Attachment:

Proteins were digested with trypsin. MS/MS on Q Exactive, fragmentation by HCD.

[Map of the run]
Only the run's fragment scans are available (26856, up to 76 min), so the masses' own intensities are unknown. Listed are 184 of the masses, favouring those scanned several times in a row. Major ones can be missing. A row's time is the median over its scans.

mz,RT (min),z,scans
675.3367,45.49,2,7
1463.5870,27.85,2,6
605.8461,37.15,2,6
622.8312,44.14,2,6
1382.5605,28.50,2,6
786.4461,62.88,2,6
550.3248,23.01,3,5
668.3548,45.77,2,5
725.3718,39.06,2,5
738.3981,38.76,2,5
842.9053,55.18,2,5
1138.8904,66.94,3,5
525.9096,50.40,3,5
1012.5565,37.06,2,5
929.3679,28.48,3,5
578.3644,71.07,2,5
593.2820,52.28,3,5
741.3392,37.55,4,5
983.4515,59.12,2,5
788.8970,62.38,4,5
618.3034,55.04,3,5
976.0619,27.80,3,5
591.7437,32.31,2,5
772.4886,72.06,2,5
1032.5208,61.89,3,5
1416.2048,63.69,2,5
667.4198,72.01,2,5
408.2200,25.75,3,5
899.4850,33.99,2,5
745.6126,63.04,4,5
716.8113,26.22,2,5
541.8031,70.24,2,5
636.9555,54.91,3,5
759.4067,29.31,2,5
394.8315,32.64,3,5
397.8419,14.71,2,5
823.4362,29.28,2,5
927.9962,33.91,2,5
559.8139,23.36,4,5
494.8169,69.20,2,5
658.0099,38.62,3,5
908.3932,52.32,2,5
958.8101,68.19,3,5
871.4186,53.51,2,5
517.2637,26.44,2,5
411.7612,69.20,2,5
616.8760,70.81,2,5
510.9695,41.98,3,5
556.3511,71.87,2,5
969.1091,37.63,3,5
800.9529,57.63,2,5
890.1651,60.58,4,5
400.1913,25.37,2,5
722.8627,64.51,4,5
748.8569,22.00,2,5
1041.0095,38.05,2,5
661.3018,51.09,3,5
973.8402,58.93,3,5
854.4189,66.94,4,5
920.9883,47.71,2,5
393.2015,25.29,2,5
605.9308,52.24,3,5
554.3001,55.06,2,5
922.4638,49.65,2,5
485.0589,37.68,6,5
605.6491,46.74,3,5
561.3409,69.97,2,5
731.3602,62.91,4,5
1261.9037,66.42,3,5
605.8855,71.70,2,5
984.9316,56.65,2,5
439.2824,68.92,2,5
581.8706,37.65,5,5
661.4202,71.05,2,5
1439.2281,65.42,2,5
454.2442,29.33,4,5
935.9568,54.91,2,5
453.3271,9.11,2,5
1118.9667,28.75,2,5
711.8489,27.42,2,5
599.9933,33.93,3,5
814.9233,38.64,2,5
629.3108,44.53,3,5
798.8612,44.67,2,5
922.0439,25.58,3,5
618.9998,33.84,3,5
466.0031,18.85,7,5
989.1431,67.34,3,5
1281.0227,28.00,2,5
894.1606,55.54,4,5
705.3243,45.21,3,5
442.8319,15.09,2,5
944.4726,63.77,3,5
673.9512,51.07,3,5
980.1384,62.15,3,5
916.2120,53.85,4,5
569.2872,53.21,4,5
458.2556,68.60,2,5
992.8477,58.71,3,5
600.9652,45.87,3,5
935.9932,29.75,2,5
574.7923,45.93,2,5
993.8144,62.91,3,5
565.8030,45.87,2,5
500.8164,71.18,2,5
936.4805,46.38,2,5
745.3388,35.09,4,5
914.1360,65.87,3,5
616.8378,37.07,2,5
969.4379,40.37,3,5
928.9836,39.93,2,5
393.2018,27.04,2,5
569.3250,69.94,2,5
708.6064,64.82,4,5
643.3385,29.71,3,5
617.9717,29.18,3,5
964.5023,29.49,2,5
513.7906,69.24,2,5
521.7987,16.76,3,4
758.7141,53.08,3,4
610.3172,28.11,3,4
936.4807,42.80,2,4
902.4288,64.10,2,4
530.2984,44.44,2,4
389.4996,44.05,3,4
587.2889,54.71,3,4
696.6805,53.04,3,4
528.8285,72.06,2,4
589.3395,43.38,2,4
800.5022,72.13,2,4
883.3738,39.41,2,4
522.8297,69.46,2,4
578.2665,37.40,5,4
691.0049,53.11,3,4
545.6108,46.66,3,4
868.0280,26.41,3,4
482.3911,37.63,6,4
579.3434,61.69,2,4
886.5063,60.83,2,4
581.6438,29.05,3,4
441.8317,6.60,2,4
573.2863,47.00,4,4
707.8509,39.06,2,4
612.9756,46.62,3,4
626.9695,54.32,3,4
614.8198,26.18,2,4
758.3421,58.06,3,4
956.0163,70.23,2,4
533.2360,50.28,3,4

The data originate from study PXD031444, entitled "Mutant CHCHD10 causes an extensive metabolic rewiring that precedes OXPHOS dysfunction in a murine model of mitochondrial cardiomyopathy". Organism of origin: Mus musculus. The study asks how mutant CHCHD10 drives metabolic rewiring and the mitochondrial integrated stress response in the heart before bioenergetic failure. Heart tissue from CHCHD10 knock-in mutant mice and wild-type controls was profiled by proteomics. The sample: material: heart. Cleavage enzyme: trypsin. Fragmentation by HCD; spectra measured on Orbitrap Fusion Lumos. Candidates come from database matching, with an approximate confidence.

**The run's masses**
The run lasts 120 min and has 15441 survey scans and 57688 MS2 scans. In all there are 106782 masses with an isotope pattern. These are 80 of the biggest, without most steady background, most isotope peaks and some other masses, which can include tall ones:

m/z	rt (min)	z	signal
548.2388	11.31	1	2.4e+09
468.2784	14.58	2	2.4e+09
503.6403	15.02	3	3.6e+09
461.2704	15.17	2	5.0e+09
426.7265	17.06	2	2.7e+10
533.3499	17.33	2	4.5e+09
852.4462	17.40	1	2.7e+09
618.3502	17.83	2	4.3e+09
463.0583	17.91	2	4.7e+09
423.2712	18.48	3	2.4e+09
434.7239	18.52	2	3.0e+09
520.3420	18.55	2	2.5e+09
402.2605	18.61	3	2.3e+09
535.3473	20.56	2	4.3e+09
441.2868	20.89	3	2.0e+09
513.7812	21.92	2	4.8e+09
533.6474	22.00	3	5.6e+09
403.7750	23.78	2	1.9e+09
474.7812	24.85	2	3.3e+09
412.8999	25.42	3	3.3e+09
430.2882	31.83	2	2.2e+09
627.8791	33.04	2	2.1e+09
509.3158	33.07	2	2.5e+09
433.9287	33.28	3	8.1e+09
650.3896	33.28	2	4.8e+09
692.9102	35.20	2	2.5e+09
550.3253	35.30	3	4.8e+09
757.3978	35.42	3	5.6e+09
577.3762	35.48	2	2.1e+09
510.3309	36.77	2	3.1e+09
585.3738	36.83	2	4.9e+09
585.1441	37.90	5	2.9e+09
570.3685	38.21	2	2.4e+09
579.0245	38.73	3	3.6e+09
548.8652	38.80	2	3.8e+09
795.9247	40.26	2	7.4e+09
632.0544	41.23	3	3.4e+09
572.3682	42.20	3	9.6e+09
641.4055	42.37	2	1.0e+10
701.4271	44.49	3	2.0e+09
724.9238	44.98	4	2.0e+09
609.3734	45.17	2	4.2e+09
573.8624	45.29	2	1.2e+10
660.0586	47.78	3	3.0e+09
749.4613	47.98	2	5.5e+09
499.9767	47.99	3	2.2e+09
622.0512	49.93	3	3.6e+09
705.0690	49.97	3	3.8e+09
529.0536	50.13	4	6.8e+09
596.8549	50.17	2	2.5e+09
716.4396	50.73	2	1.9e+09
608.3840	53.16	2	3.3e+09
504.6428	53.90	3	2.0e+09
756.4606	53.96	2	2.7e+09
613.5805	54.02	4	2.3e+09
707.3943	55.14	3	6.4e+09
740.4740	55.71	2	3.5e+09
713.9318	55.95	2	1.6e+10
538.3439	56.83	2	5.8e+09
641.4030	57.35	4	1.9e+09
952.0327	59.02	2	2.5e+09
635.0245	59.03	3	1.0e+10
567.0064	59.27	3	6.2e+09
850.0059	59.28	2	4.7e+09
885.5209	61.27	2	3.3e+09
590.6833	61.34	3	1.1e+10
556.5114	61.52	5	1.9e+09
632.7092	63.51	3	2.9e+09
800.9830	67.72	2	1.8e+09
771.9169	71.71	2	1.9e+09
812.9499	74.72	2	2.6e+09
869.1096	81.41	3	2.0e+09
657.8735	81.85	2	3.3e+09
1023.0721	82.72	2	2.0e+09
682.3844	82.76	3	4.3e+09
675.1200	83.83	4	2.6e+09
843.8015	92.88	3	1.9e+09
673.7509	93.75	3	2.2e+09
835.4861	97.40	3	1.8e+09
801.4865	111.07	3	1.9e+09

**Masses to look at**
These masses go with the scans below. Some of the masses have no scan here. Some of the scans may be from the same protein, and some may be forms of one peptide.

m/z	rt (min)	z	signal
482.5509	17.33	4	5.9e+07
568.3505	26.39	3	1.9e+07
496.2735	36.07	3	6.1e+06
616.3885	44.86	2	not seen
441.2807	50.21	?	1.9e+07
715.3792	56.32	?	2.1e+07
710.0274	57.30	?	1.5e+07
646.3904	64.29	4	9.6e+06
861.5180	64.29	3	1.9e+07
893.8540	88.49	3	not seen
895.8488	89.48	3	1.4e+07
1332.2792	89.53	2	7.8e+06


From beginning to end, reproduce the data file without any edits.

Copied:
Proteins were digested with trypsin. MS/MS on Q Exactive, fragmentation by HCD.

[Map of the run]
Only the run's fragment scans are available (26856, up to 76 min), so the masses' own intensities are unknown. Listed are 184 of the masses, favouring those scanned several times in a row. Major ones can be missing. A row's time is the median over its scans.

mz,RT (min),z,scans
675.3367,45.49,2,7
1463.5870,27.85,2,6
605.8461,37.15,2,6
622.8312,44.14,2,6
1382.5605,28.50,2,6
786.4461,62.88,2,6
550.3248,23.01,3,5
668.3548,45.77,2,5
725.3718,39.06,2,5
738.3981,38.76,2,5
842.9053,55.18,2,5
1138.8904,66.94,3,5
525.9096,50.40,3,5
1012.5565,37.06,2,5
929.3679,28.48,3,5
578.3644,71.07,2,5
593.2820,52.28,3,5
741.3392,37.55,4,5
983.4515,59.12,2,5
788.8970,62.38,4,5
618.3034,55.04,3,5
976.0619,27.80,3,5
591.7437,32.31,2,5
772.4886,72.06,2,5
1032.5208,61.89,3,5
1416.2048,63.69,2,5
667.4198,72.01,2,5
408.2200,25.75,3,5
899.4850,33.99,2,5
745.6126,63.04,4,5
716.8113,26.22,2,5
541.8031,70.24,2,5
636.9555,54.91,3,5
759.4067,29.31,2,5
394.8315,32.64,3,5
397.8419,14.71,2,5
823.4362,29.28,2,5
927.9962,33.91,2,5
559.8139,23.36,4,5
494.8169,69.20,2,5
658.0099,38.62,3,5
908.3932,52.32,2,5
958.8101,68.19,3,5
871.4186,53.51,2,5
517.2637,26.44,2,5
411.7612,69.20,2,5
616.8760,70.81,2,5
510.9695,41.98,3,5
556.3511,71.87,2,5
969.1091,37.63,3,5
800.9529,57.63,2,5
890.1651,60.58,4,5
400.1913,25.37,2,5
722.8627,64.51,4,5
748.8569,22.00,2,5
1041.0095,38.05,2,5
661.3018,51.09,3,5
973.8402,58.93,3,5
854.4189,66.94,4,5
920.9883,47.71,2,5
393.2015,25.29,2,5
605.9308,52.24,3,5
554.3001,55.06,2,5
922.4638,49.65,2,5
485.0589,37.68,6,5
605.6491,46.74,3,5
561.3409,69.97,2,5
731.3602,62.91,4,5
1261.9037,66.42,3,5
605.8855,71.70,2,5
984.9316,56.65,2,5
439.2824,68.92,2,5
581.8706,37.65,5,5
661.4202,71.05,2,5
1439.2281,65.42,2,5
454.2442,29.33,4,5
935.9568,54.91,2,5
453.3271,9.11,2,5
1118.9667,28.75,2,5
711.8489,27.42,2,5
599.9933,33.93,3,5
814.9233,38.64,2,5
629.3108,44.53,3,5
798.8612,44.67,2,5
922.0439,25.58,3,5
618.9998,33.84,3,5
466.0031,18.85,7,5
989.1431,67.34,3,5
1281.0227,28.00,2,5
894.1606,55.54,4,5
705.3243,45.21,3,5
442.8319,15.09,2,5
944.4726,63.77,3,5
673.9512,51.07,3,5
980.1384,62.15,3,5
916.2120,53.85,4,5
569.2872,53.21,4,5
458.2556,68.60,2,5
992.8477,58.71,3,5
600.9652,45.87,3,5
935.9932,29.75,2,5
574.7923,45.93,2,5
993.8144,62.91,3,5
565.8030,45.87,2,5
500.8164,71.18,2,5
936.4805,46.38,2,5
745.3388,35.09,4,5
914.1360,65.87,3,5
616.8378,37.07,2,5
969.4379,40.37,3,5
928.9836,39.93,2,5
393.2018,27.04,2,5
569.3250,69.94,2,5
708.6064,64.82,4,5
643.3385,29.71,3,5
617.9717,29.18,3,5
964.5023,29.49,2,5
513.7906,69.24,2,5
521.7987,16.76,3,4
758.7141,53.08,3,4
610.3172,28.11,3,4
936.4807,42.80,2,4
902.4288,64.10,2,4
530.2984,44.44,2,4
389.4996,44.05,3,4
587.2889,54.71,3,4
696.6805,53.04,3,4
528.8285,72.06,2,4
589.3395,43.38,2,4
800.5022,72.13,2,4
883.3738,39.41,2,4
522.8297,69.46,2,4
578.2665,37.40,5,4
691.0049,53.11,3,4
545.6108,46.66,3,4
868.0280,26.41,3,4
482.3911,37.63,6,4
579.3434,61.69,2,4
886.5063,60.83,2,4
581.6438,29.05,3,4
441.8317,6.60,2,4
573.2863,47.00,4,4
707.8509,39.06,2,4
612.9756,46.62,3,4
626.9695,54.32,3,4
614.8198,26.18,2,4
758.3421,58.06,3,4
956.0163,70.23,2,4
533.2360,50.28,3,4

The data originate from study PXD031444, entitled "Mutant CHCHD10 causes an extensive metabolic rewiring that precedes OXPHOS dysfunction in a murine model of mitochondrial cardiomyopathy". Organism of origin: Mus musculus. The study asks how mutant CHCHD10 drives metabolic rewiring and the mitochondrial integrated stress response in the heart before bioenergetic failure. Heart tissue from CHCHD10 knock-in mutant mice and wild-type controls was profiled by proteomics. The sample: material: heart. Cleavage enzyme: trypsin. Fragmentation by HCD; spectra measured on Orbitrap Fusion Lumos. Candidates come from database matching, with an approximate confidence.

**The run's masses**
The run lasts 120 min and has 15441 survey scans and 57688 MS2 scans. In all there are 106782 masses with an isotope pattern. These are 80 of the biggest, without most steady background, most isotope peaks and some other masses, which can include tall ones:

m/z	rt (min)	z	signal
548.2388	11.31	1	2.4e+09
468.2784	14.58	2	2.4e+09
503.6403	15.02	3	3.6e+09
461.2704	15.17	2	5.0e+09
426.7265	17.06	2	2.7e+10
533.3499	17.33	2	4.5e+09
852.4462	17.40	1	2.7e+09
618.3502	17.83	2	4.3e+09
463.0583	17.91	2	4.7e+09
423.2712	18.48	3	2.4e+09
434.7239	18.52	2	3.0e+09
520.3420	18.55	2	2.5e+09
402.2605	18.61	3	2.3e+09
535.3473	20.56	2	4.3e+09
441.2868	20.89	3	2.0e+09
513.7812	21.92	2	4.8e+09
533.6474	22.00	3	5.6e+09
403.7750	23.78	2	1.9e+09
474.7812	24.85	2	3.3e+09
412.8999	25.42	3	3.3e+09
430.2882	31.83	2	2.2e+09
627.8791	33.04	2	2.1e+09
509.3158	33.07	2	2.5e+09
433.9287	33.28	3	8.1e+09
650.3896	33.28	2	4.8e+09
692.9102	35.20	2	2.5e+09
550.3253	35.30	3	4.8e+09
757.3978	35.42	3	5.6e+09
577.3762	35.48	2	2.1e+09
510.3309	36.77	2	3.1e+09
585.3738	36.83	2	4.9e+09
585.1441	37.90	5	2.9e+09
570.3685	38.21	2	2.4e+09
579.0245	38.73	3	3.6e+09
548.8652	38.80	2	3.8e+09
795.9247	40.26	2	7.4e+09
632.0544	41.23	3	3.4e+09
572.3682	42.20	3	9.6e+09
641.4055	42.37	2	1.0e+10
701.4271	44.49	3	2.0e+09
724.9238	44.98	4	2.0e+09
609.3734	45.17	2	4.2e+09
573.8624	45.29	2	1.2e+10
660.0586	47.78	3	3.0e+09
749.4613	47.98	2	5.5e+09
499.9767	47.99	3	2.2e+09
622.0512	49.93	3	3.6e+09
705.0690	49.97	3	3.8e+09
529.0536	50.13	4	6.8e+09
596.8549	50.17	2	2.5e+09
716.4396	50.73	2	1.9e+09
608.3840	53.16	2	3.3e+09
504.6428	53.90	3	2.0e+09
756.4606	53.96	2	2.7e+09
613.5805	54.02	4	2.3e+09
707.3943	55.14	3	6.4e+09
740.4740	55.71	2	3.5e+09
713.9318	55.95	2	1.6e+10
538.3439	56.83	2	5.8e+09
641.4030	57.35	4	1.9e+09
952.0327	59.02	2	2.5e+09
635.0245	59.03	3	1.0e+10
567.0064	59.27	3	6.2e+09
850.0059	59.28	2	4.7e+09
885.5209	61.27	2	3.3e+09
590.6833	61.34	3	1.1e+10
556.5114	61.52	5	1.9e+09
632.7092	63.51	3	2.9e+09
800.9830	67.72	2	1.8e+09
771.9169	71.71	2	1.9e+09
812.9499	74.72	2	2.6e+09
869.1096	81.41	3	2.0e+09
657.8735	81.85	2	3.3e+09
1023.0721	82.72	2	2.0e+09
682.3844	82.76	3	4.3e+09
675.1200	83.83	4	2.6e+09
843.8015	92.88	3	1.9e+09
673.7509	93.75	3	2.2e+09
835.4861	97.40	3	1.8e+09
801.4865	111.07	3	1.9e+09

**Masses to look at**
These masses go with the scans below. Some of the masses have no scan here. Some of the scans may be from the same protein, and some may be forms of one peptide.

m/z	rt (min)	z	signal
482.5509	17.33	4	5.9e+07
568.3505	26.39	3	1.9e+07
496.2735	36.07	3	6.1e+06
616.3885	44.86	2	not seen
441.2807	50.21	?	1.9e+07
715.3792	56.32	?	2.1e+07
710.0274	57.30	?	1.5e+07
646.3904	64.29	4	9.6e+06
861.5180	64.29	3	1.9e+07
893.8540	88.49	3	not seen
895.8488	89.48	3	1.4e+07
1332.2792	89.53	2	7.8e+06